The authorities are expected to lay out their position and deadlines for implementation of some opposition demands in writing in the next few days.
“This joint memorandum [of the opposition and the authorities] will be a kind of action plan outlining what we have already agreed and laying out deadlines for implementation,” Parliamentary Chairperson Nino Burjanadze told lawmakers in Parliament on February 12.
She said that the agreement had been reached following late-night consultations with the opposition on February 11.
“We have prevented deadlock in the talks as a result of these consultations,” Burjanadze said.
The joint memorandum, she said, would be developed by joint working groups and would be unveiled in the next few days, “at most the day after tomorrow” – February 14. She also said that agreement was possible on most of the demands put forth by the twelve opposition parties in a joint 17-point memorandum on January 29.
“The agreement is that the authorities will lay out their positions on concrete issues in writing with concrete deadlines for their implementation,” Davit Usupashvili, leader of the opposition Republican Party, told the Georgian Public Broadcaster (GPB) on February 12. "Opposition will discuss this document. I hope the agreement will be possible."
Ruling party negotiators, meanwhile, say they are willing to agree to 13 of the 17 opposition demands.
The first demand outlined in the memorandum is for a re-count of disputed votes in the January 5 presidential election and access to footage recorded by CCTV cameras at some polling stations.
MP Bezhashvili said that the footage was already public. “The opposition can watch that footage and if they find some violation, an investigation will follow,” he told the Georgian daily Rezonansi. He said that criminal charges had already been initiated against four people suspected of election fraud. Punishment of those responsible for alleged ballot-rigging is one of the 17 demands. The ruling party, however, has refused to agree to a recount.
MP Bezhashvili said that agreement had also been reached on the third opposition demand. He said a constitutional amendment would be introduced allowing for a new confidence vote for the cabinet after the parliamentary elections. The opposition, however, actually demanded that a new cabinet be named after the parliamentary elections.
The opposition is also demanding the investigation of the excessive use of force by the police on November 7, when an opposition protest rally was broken up. The ruling party, although agreeing to set up an investigative commission, also wants what it calls, “the attempted overthrow of the government through mass disorder” to be part of the proposed commission's remit. “We should have a broad approach in investigating the November events,” MP Bezhashvili said. “This investigative commission should be composed of both [government and opposition] figures.”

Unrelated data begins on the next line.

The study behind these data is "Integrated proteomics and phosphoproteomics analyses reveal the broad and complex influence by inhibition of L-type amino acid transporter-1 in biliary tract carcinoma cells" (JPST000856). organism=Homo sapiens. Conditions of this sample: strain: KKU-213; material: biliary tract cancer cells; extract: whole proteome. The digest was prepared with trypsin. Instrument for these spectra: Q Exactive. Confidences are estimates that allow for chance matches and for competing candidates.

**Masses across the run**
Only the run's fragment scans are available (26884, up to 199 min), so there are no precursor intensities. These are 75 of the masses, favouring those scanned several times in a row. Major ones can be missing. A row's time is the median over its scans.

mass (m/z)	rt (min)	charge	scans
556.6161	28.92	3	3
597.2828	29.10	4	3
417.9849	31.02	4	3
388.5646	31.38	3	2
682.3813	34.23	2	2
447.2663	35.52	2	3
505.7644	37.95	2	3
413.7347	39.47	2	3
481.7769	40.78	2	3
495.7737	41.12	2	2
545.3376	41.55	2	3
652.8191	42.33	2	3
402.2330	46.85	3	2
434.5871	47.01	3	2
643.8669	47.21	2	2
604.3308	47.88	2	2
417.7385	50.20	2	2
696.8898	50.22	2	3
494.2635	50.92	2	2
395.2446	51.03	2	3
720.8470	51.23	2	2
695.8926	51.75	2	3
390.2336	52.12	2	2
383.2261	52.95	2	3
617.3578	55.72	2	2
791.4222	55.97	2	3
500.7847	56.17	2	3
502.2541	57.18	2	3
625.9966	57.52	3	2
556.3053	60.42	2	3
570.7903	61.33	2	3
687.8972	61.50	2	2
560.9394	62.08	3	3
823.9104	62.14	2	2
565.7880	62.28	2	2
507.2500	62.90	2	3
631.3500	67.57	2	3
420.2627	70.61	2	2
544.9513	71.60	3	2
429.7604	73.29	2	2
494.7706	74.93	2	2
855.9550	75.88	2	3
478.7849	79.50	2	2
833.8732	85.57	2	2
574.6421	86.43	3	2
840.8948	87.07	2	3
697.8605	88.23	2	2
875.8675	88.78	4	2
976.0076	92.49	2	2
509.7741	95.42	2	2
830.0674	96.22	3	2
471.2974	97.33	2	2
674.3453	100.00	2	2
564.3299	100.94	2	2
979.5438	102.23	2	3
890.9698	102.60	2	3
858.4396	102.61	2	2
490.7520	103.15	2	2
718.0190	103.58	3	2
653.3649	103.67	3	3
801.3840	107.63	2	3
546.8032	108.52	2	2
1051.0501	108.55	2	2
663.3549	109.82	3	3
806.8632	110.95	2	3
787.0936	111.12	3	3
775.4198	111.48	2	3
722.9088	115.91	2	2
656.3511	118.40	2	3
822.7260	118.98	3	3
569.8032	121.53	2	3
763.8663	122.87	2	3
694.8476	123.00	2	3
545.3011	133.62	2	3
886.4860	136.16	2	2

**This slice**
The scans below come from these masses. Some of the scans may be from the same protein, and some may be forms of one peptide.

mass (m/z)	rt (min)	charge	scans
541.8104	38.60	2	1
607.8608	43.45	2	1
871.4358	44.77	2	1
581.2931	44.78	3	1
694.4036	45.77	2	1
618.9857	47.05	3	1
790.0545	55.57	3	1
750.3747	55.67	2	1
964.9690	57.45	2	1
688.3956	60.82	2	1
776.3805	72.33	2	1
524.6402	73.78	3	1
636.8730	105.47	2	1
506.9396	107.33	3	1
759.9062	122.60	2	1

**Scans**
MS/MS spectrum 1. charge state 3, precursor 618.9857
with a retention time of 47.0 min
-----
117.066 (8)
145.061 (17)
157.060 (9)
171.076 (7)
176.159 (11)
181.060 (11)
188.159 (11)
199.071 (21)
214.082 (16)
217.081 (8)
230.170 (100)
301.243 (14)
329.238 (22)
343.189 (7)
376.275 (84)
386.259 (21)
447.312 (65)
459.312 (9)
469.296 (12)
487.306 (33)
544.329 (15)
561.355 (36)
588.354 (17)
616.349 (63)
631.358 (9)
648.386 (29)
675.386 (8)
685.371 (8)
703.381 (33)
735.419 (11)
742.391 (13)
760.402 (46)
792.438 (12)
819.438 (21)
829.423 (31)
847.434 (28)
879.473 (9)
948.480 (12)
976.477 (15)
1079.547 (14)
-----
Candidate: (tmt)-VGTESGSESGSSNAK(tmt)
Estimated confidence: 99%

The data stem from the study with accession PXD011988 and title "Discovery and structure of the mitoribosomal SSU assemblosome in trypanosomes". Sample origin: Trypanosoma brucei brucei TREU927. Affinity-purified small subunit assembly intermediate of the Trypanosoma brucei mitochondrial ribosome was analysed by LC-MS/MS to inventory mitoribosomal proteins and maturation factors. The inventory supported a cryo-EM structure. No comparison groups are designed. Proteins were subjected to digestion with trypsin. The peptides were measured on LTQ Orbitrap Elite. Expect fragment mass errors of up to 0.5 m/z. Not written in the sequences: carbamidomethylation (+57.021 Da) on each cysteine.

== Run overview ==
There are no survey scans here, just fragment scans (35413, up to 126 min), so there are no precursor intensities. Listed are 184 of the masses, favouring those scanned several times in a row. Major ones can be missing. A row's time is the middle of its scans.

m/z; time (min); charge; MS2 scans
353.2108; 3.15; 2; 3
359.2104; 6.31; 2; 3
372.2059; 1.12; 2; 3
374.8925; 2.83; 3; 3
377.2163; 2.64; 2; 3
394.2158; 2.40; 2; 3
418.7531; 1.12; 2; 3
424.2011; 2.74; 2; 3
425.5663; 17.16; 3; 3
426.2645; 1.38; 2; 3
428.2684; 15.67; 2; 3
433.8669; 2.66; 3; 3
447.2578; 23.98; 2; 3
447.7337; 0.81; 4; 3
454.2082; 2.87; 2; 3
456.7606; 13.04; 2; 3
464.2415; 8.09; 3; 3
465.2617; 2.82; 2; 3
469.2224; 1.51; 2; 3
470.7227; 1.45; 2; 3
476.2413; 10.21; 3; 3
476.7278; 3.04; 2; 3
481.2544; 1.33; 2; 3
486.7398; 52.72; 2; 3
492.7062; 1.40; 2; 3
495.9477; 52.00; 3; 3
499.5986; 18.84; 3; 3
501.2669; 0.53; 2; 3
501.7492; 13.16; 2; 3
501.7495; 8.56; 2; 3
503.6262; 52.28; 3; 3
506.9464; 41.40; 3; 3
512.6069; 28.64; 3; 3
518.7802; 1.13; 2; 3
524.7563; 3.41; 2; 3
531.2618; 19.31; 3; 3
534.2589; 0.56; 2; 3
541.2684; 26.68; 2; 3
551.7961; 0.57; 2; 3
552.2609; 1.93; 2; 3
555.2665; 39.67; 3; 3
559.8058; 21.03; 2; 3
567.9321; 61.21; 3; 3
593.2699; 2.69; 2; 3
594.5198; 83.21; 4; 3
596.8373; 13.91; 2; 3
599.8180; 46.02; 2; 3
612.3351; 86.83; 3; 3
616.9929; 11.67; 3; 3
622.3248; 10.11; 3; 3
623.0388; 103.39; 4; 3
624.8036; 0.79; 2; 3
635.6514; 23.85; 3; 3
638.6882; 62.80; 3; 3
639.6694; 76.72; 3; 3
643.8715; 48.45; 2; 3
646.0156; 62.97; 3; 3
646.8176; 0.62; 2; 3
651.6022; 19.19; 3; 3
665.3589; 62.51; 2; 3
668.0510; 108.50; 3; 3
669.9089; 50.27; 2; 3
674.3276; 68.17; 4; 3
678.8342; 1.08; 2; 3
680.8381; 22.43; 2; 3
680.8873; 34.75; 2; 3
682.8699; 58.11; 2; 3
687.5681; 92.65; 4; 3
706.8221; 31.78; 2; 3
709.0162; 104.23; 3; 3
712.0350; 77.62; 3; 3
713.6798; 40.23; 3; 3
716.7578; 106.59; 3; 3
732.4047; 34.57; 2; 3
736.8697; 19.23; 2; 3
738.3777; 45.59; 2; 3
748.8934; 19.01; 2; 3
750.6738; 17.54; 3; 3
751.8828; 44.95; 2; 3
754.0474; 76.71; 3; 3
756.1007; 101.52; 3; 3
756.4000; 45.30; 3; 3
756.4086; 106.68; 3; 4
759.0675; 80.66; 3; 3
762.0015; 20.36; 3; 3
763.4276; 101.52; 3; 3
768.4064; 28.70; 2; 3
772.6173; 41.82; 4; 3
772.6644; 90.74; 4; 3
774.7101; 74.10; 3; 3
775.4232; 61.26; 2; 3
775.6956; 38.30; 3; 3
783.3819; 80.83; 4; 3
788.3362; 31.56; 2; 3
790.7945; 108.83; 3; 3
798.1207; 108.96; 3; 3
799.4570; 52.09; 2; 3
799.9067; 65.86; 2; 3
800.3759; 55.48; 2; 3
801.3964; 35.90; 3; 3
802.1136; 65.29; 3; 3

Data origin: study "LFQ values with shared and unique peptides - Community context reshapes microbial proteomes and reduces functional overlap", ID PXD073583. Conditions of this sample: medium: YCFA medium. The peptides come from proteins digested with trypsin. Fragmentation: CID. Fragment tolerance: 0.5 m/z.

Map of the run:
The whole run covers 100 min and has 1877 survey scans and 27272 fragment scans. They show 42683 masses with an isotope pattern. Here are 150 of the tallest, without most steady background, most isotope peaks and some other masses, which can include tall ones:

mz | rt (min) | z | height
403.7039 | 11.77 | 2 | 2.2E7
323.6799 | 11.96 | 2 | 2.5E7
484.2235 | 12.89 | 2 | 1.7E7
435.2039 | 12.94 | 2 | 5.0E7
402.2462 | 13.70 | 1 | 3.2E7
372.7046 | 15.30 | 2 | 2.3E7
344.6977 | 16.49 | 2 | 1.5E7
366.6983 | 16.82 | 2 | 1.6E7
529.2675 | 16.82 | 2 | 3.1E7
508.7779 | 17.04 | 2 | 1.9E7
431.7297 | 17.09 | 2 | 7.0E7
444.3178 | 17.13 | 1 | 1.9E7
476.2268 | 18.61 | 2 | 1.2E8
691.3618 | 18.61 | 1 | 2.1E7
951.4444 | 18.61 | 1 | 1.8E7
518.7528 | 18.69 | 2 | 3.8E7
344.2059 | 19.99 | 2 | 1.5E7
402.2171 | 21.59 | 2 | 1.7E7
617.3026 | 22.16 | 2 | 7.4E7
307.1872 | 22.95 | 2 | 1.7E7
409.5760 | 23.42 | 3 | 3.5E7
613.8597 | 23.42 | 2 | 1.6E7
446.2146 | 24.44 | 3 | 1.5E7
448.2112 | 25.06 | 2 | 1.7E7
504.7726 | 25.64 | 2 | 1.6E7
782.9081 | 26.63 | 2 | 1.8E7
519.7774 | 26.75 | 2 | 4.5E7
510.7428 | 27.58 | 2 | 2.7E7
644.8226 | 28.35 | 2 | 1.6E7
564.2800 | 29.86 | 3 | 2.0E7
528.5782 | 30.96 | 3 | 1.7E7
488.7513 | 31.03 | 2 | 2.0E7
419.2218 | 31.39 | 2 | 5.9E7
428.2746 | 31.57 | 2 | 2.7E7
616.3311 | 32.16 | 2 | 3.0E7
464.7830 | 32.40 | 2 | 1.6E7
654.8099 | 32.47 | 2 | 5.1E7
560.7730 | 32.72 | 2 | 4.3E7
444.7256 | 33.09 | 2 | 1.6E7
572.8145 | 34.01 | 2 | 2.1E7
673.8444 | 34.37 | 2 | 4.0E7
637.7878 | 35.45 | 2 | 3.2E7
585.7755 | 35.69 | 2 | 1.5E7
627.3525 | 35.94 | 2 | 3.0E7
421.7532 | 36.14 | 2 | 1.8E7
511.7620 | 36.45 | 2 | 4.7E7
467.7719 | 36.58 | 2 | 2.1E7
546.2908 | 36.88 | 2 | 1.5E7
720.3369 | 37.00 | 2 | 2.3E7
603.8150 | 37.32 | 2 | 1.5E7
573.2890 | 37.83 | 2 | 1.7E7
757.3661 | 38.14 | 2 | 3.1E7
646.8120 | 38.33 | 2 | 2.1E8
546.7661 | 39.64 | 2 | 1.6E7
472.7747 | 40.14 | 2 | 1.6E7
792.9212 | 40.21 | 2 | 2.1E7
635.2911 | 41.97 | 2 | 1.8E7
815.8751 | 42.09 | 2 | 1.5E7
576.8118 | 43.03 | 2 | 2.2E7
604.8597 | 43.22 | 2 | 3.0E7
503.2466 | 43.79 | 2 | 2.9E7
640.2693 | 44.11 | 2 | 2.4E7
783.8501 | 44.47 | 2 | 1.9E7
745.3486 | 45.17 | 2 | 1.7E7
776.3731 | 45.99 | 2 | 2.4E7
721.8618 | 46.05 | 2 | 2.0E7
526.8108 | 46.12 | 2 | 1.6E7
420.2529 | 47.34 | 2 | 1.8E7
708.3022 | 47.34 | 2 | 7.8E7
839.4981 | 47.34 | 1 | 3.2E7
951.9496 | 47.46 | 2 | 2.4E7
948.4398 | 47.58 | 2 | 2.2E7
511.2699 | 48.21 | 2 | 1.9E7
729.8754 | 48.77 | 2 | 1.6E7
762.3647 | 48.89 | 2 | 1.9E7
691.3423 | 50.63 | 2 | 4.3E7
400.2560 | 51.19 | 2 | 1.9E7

The opposition also wants oversight of the Interior Ministry, something the ruling party seems amenable to, but not within the timeframe favoured by the opposition. The opposition has demanded the establishment of what it calls a “monitoring system for law enforcement agencies.” The system, the opposition says, should include a parliamentary investigative commission to be set up on a parity basis between opposition and ruling party MPs, and local councils in the regions to investigate wrongdoings by law enforcement officers. The opposition also wants the reorganization of prominent Interior Ministry agencies like the Special Operations Department and the Department for Constitutional Security, which the opposition says, are often used for “political repression” and “intimidation of political opponents.”
“We have agreed to set up a working group which will develop a mechanism for the oversight of the law enforcement agencies,” MP Bezhashvili said. “That will be followed by relevant structural changes of the law enforcement agencies. The new parliament elected [after the spring election] should pass relevant legislative amendments.”
The opposition, however, wants those changes ahead of the spring elections, as it wants to have oversight over the Interior Ministry before the polls. Accusations that opposition figures were intimidated by law enforcement agencies were widespread ahead of the presidential election.
There seems to be clear agreement on the abolition of the first-past-the-post, winner-takes-all system for electing majoritarian lawmakers – a key part of the opposition memorandum.
MP Bezhashvili said that the authorities were willing to allow increased opposition representation in the election administrations. “They will also be able to have representatives in the District Election Commissions [DEC],” MP Bezhashvili said.
The ruling party’s position, however, remains unchanged on a number of other opposition demands. It refuses to dismiss Interior Minister Vano Merabishvili and newly appointed General Prosecutor Eka Tkeshelashvili. Calls for the dismissal of Central Election Commission Chairman Levan Tarkhnishvili also seem to have fallen on deaf ears. The release of what the opposition calls “political prisoners” also remains disputed.
Regarding the dismissal of the GPB director-general, Tamar Kintsurashvili, ruling party lawmakers say this is beyond their capacity. Only the GPB board of directors can dismiss her, they say. The station currently has no board, but a new board, according to the parliamentary chairperson, will be formed by the end of February.